Feature Story : Learning AJAX
Published 22 Nov 2005 ~ revised 20 Feb 2006

Please make note of the changes I've made to this article, and to my AJAX handling.

Those of us in the web development world have not been able to go anywhere on the net recently without hearing about "Asynchronous JavaScript and XML," or AJAX. I will leave the detailed description and definition to the Wikipedia gurus, but the basics are as follows:

Ajax is a web development technique for creating interactive web applications using a combination of:
  • XHTML (or HTML) and CSS for presenting information
  • The Document Object Model manipulated through JavaScript to dynamically display and interact with the information presented
  • The XMLHttpRequest object to exchange data asynchronously with the web server. (XML is commonly used, although any format will work, including preformatted HTML, plain text, JSON and even EBML)
- Wikipedia, "AJAX"

In English, that means you can do a mess of operations in the background without modifying the initial page load. One of the best and most elegant examples of this is Google Maps. Obviously an entire country's worth of map data is not sent to your browser every time you zoom in on your street. Google only shows what is relevant to you in the map space of the web page, without changing any other part of the initial layout. Netflix also uses AJAX to pull extended movie data (like plot summaries and cast) on each poster mouse-over.

So I recently decided to get over my hatred of JavaScript and give this a try. The trouble is there are only a handful of remotely lucid tutorials on the subject, being such a relatively new development technique. Thankfully, I found Rasmus' 30 second AJAX Tutorial and Bill Bercik's Guide to Using AJAX and XMLHttpRequest - two extremely good articles on learning the basics. I will not repeat all their work here, but I found both to be invaluable with my own PHP-based implementation.

I decided to do a Netflix-style enhancement to Dynamic Drive's Tooltip II tooltip/popout code that I use for any items that link back to Amazon on my site. My goal was to mouseover a link to a movie, CD, or book and use AJAX to query Amazon's Web Services for extended product information. This info would then appear within the tooltip. So let's get down to business.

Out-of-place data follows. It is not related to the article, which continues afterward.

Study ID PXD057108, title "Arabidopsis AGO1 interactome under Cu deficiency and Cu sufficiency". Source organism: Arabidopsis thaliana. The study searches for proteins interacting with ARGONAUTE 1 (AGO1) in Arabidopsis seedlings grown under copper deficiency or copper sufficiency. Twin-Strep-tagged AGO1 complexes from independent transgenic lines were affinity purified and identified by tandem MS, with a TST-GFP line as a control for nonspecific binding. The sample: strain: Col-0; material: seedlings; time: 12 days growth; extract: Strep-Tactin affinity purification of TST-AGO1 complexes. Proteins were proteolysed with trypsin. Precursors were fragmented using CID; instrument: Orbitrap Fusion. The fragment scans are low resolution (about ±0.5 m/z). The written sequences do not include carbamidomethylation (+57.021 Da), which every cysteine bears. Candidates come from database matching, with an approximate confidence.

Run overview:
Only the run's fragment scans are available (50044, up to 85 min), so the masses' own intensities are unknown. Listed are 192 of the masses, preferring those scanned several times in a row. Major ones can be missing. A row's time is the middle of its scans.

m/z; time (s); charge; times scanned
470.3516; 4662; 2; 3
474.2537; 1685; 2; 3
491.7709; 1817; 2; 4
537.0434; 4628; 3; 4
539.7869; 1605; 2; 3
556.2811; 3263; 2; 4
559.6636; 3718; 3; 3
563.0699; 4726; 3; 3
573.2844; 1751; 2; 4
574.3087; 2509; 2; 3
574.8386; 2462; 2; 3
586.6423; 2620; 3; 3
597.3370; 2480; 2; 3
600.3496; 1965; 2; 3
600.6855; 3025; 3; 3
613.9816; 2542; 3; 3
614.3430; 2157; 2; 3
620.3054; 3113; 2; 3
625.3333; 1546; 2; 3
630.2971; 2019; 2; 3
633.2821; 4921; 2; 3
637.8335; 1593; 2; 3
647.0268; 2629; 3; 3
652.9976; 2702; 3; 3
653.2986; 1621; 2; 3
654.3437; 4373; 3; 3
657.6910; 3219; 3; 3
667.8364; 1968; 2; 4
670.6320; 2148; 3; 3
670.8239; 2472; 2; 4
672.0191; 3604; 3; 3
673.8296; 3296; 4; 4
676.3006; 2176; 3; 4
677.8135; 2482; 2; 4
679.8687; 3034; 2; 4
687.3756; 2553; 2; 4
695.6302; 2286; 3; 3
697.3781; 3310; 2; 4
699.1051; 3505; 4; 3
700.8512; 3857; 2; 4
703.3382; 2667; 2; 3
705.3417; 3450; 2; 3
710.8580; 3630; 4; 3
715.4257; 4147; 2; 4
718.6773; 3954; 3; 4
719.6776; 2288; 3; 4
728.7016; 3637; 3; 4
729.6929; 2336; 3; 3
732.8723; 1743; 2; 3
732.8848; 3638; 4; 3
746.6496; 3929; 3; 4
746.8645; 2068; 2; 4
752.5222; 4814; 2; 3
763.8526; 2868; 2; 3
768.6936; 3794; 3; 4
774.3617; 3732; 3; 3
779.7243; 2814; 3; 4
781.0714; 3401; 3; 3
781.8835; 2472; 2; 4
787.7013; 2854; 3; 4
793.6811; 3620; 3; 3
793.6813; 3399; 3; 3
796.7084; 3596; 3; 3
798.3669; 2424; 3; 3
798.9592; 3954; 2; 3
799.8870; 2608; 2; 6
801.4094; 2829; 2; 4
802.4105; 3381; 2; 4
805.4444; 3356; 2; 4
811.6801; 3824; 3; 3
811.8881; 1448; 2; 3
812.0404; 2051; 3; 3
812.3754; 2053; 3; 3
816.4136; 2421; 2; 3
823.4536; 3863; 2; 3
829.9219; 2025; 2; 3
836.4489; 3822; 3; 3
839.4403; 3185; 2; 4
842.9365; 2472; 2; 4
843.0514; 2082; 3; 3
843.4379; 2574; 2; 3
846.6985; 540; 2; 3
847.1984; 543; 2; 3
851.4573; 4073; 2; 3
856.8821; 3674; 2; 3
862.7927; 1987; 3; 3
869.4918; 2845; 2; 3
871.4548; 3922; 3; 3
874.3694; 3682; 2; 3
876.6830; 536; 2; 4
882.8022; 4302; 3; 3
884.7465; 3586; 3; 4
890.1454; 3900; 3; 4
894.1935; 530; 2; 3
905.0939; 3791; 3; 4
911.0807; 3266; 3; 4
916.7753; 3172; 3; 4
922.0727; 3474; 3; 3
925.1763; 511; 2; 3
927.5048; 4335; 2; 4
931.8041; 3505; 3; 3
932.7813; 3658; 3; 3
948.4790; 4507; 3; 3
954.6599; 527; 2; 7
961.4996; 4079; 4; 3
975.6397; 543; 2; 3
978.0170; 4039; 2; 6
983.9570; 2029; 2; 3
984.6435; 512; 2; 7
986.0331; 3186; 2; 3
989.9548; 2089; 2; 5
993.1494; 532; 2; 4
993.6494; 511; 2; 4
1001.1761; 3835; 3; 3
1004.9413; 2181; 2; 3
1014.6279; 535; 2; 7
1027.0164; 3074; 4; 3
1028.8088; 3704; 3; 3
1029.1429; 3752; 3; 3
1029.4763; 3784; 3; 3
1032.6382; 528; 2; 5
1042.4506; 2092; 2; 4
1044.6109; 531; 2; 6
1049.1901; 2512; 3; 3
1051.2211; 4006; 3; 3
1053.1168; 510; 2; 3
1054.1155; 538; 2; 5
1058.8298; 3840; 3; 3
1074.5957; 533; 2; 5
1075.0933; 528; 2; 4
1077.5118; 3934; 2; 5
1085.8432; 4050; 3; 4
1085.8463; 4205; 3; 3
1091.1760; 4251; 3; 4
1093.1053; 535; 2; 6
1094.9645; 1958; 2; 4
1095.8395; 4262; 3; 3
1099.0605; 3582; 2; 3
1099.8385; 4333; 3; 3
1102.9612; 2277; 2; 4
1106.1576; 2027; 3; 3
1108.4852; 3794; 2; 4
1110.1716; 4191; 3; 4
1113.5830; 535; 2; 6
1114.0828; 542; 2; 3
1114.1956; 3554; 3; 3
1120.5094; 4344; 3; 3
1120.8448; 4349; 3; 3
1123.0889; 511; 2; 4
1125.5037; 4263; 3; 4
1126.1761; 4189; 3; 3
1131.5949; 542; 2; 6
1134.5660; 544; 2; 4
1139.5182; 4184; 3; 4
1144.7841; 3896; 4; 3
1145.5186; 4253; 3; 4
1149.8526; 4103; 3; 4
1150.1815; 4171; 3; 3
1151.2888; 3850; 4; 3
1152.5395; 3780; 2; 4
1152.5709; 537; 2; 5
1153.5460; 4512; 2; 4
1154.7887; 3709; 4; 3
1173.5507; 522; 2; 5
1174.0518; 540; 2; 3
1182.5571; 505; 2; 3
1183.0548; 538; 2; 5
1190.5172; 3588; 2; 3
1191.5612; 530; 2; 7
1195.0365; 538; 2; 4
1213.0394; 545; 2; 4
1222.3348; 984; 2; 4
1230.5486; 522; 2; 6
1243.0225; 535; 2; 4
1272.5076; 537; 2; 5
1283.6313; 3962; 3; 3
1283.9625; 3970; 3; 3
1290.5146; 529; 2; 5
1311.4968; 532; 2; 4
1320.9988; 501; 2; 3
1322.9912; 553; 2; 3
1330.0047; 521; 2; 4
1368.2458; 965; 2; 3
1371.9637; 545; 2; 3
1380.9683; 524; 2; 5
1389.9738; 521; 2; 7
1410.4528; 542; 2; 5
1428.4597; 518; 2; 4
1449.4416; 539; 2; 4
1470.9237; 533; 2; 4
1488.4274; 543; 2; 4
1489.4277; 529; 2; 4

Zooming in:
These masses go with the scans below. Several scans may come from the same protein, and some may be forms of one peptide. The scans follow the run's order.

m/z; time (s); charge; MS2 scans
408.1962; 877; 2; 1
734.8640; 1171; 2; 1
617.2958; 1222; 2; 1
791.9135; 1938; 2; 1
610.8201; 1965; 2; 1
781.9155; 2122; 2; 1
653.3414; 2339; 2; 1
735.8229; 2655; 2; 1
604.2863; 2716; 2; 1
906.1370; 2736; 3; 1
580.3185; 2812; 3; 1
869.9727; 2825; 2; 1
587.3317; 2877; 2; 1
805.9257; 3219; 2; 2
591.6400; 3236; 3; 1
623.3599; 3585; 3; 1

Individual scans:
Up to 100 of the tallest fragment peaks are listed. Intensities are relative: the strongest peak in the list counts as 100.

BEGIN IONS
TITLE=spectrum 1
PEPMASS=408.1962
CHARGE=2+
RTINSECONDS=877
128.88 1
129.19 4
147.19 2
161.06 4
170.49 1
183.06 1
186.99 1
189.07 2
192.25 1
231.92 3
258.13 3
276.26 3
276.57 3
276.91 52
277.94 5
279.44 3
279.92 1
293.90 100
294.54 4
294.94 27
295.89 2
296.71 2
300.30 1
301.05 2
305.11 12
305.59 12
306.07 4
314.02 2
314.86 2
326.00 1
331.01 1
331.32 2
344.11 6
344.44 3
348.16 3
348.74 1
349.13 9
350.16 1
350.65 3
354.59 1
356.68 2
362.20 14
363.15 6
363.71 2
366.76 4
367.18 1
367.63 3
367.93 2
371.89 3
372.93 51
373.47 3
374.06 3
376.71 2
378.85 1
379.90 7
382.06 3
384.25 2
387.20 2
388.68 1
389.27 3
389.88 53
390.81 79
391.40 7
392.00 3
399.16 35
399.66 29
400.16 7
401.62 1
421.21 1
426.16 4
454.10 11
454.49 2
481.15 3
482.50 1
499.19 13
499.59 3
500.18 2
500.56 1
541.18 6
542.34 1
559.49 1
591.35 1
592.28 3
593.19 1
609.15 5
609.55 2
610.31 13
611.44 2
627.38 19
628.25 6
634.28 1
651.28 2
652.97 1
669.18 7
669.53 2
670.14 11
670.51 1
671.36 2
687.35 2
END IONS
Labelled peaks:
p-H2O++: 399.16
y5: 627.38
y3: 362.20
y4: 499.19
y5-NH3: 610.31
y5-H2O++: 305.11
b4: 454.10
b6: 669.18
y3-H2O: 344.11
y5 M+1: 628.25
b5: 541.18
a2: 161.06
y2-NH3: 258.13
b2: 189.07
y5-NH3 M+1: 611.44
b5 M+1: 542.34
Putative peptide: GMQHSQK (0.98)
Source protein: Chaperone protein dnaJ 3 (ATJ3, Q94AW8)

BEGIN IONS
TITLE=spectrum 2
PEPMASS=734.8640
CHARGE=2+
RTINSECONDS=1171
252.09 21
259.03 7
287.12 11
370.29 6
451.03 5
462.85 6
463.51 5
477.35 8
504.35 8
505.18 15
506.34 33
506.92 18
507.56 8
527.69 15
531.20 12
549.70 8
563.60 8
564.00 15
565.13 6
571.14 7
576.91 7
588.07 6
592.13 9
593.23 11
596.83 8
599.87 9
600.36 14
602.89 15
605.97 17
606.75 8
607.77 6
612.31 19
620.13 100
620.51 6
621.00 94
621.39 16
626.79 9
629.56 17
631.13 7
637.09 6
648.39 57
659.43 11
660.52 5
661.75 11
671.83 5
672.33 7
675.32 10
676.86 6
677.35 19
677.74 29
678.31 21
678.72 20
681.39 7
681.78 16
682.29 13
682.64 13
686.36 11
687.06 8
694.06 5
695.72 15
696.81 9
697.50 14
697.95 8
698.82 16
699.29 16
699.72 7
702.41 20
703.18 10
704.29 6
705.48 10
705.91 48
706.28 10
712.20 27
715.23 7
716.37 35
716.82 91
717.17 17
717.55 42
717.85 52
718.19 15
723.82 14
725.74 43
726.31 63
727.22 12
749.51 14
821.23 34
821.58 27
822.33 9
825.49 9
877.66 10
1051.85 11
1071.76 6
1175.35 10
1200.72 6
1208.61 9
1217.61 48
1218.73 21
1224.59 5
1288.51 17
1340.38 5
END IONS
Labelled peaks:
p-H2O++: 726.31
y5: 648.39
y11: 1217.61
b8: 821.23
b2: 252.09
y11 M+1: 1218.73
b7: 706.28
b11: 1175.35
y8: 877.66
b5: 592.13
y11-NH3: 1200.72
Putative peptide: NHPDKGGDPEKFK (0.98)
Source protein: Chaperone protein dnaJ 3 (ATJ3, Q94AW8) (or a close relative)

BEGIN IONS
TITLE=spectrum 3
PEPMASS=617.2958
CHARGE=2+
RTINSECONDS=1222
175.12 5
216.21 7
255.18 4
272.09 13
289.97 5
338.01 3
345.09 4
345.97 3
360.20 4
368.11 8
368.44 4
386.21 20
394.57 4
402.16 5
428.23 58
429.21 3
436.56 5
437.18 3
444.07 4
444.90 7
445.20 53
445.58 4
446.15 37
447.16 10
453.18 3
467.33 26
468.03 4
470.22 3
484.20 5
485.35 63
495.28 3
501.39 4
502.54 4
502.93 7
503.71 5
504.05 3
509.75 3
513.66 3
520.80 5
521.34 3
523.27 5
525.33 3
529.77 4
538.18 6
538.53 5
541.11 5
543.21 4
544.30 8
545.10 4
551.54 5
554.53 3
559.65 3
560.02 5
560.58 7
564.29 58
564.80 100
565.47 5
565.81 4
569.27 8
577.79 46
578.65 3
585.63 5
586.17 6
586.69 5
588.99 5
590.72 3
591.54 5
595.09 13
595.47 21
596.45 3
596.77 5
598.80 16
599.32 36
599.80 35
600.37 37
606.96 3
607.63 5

The first step is to create the request object which initiates the asynchronous call to my webserver. This is wrapped in a <script> tag and included either inline or by file reference.

function createRequestObject() {
    var ro;
    var browser = navigator.appName;
    if (browser == "Microsoft Internet Explorer") {
        ro = new ActiveXObject("Microsoft.XMLHTTP");
    } else {
        ro = new XMLHttpRequest();
    }
    return ro;
}
var http = createRequestObject();

Notice how Internet Explorer likes to be special and use ActiveX for their request objects? Moving along, next I create a function using the request object to make the call to Amazon.

function awsReq(asin,stars,review) {
    var awsUrl = "awsget.php?jsasin="+asin+"&jsstars="+stars+"
    	&jsreview="+review;
    http.open('GET', awsUrl);
    http.onreadystatechange = handleAWSResponse;
    http.send(null);
    return '<p align="center"><em><strong>Please wait...</strong>
    	<br>Retrieving product data from Amazon.com.</em></p>';
}
There are a few things to notice here. First, after spending hours online I learned that an XMLHTTPRequest cannot make calls to external servers. Therefore, I had to write a quick PHP script to get Amazon's data for me and return it in an XML document that the request object could understand. That code is below. Also notice that this request function returns a string that is displayed until the response function can throw back something meaningful. Anyways, here is my PHP script. I had to throw in some linebreaks below for readability, and I removed my own Amazon subscription and associate IDs. You will also notice that I am inserting two of my own XML tags before sending it back to the request function for processing. More on that later. Finally, since I must go out to Amazon to get this data, speed is a major concern. So the first time I make the request I save the XML file locally; that way, every other request after that is simply made to a local file instead of out to Amazon and back every time.
if ($_GET['jsasin'] && $_GET['jsstars'] && $_GET['jsreview']) {
    $asin = $_GET['jsasin'];
    $stars = $_GET['jsstars'];
    $review = $_GET['jsreview'];

    $asin = substr(strip_tags(stripslashes($asin)), 0, 20);
    $stars = substr(strip_tags(stripslashes($stars)), 0, 2);
    $review = substr(strip_tags(stripslashes($review)), 0, 100);

    $awsfile = "/[path to writeable directory]/" . $asin . ".xml";
    if (file_exists($awsfile)) {
        $url = $awsfile;

        $xmlfile = @fopen($url, "r")
          or die ("<p>Error retrieving wishlist from Amazon.
	    <p>Please contact webmaster@scottahearn.com<p>");
        $readfile = fread($xmlfile, 40000);
    } else {
        $url = "http://webservices.amazon.com/onca/xml 
            ?Service=AWSECommerceService&Version=2005-03-23
    	    &Operation=ItemLookup&ContentType=text%2Fxml
	    &SubscriptionId=[my subscription id]
	    &AssociateTag=[my associate tag]
	    &ItemId=" . $asin . "
	    &ResponseGroup=Images,ItemAttributes";

        $xmlfile = @fopen($url, "r") or die 
    	  ("<p>Error retrieving wishlist from Amazon.<p>Please 
	    contact webmaster@scottahearn.com<p>");
        $readfile = fread($xmlfile, 40000);

        $pattern = "/<\/ItemLookupResponse>/i";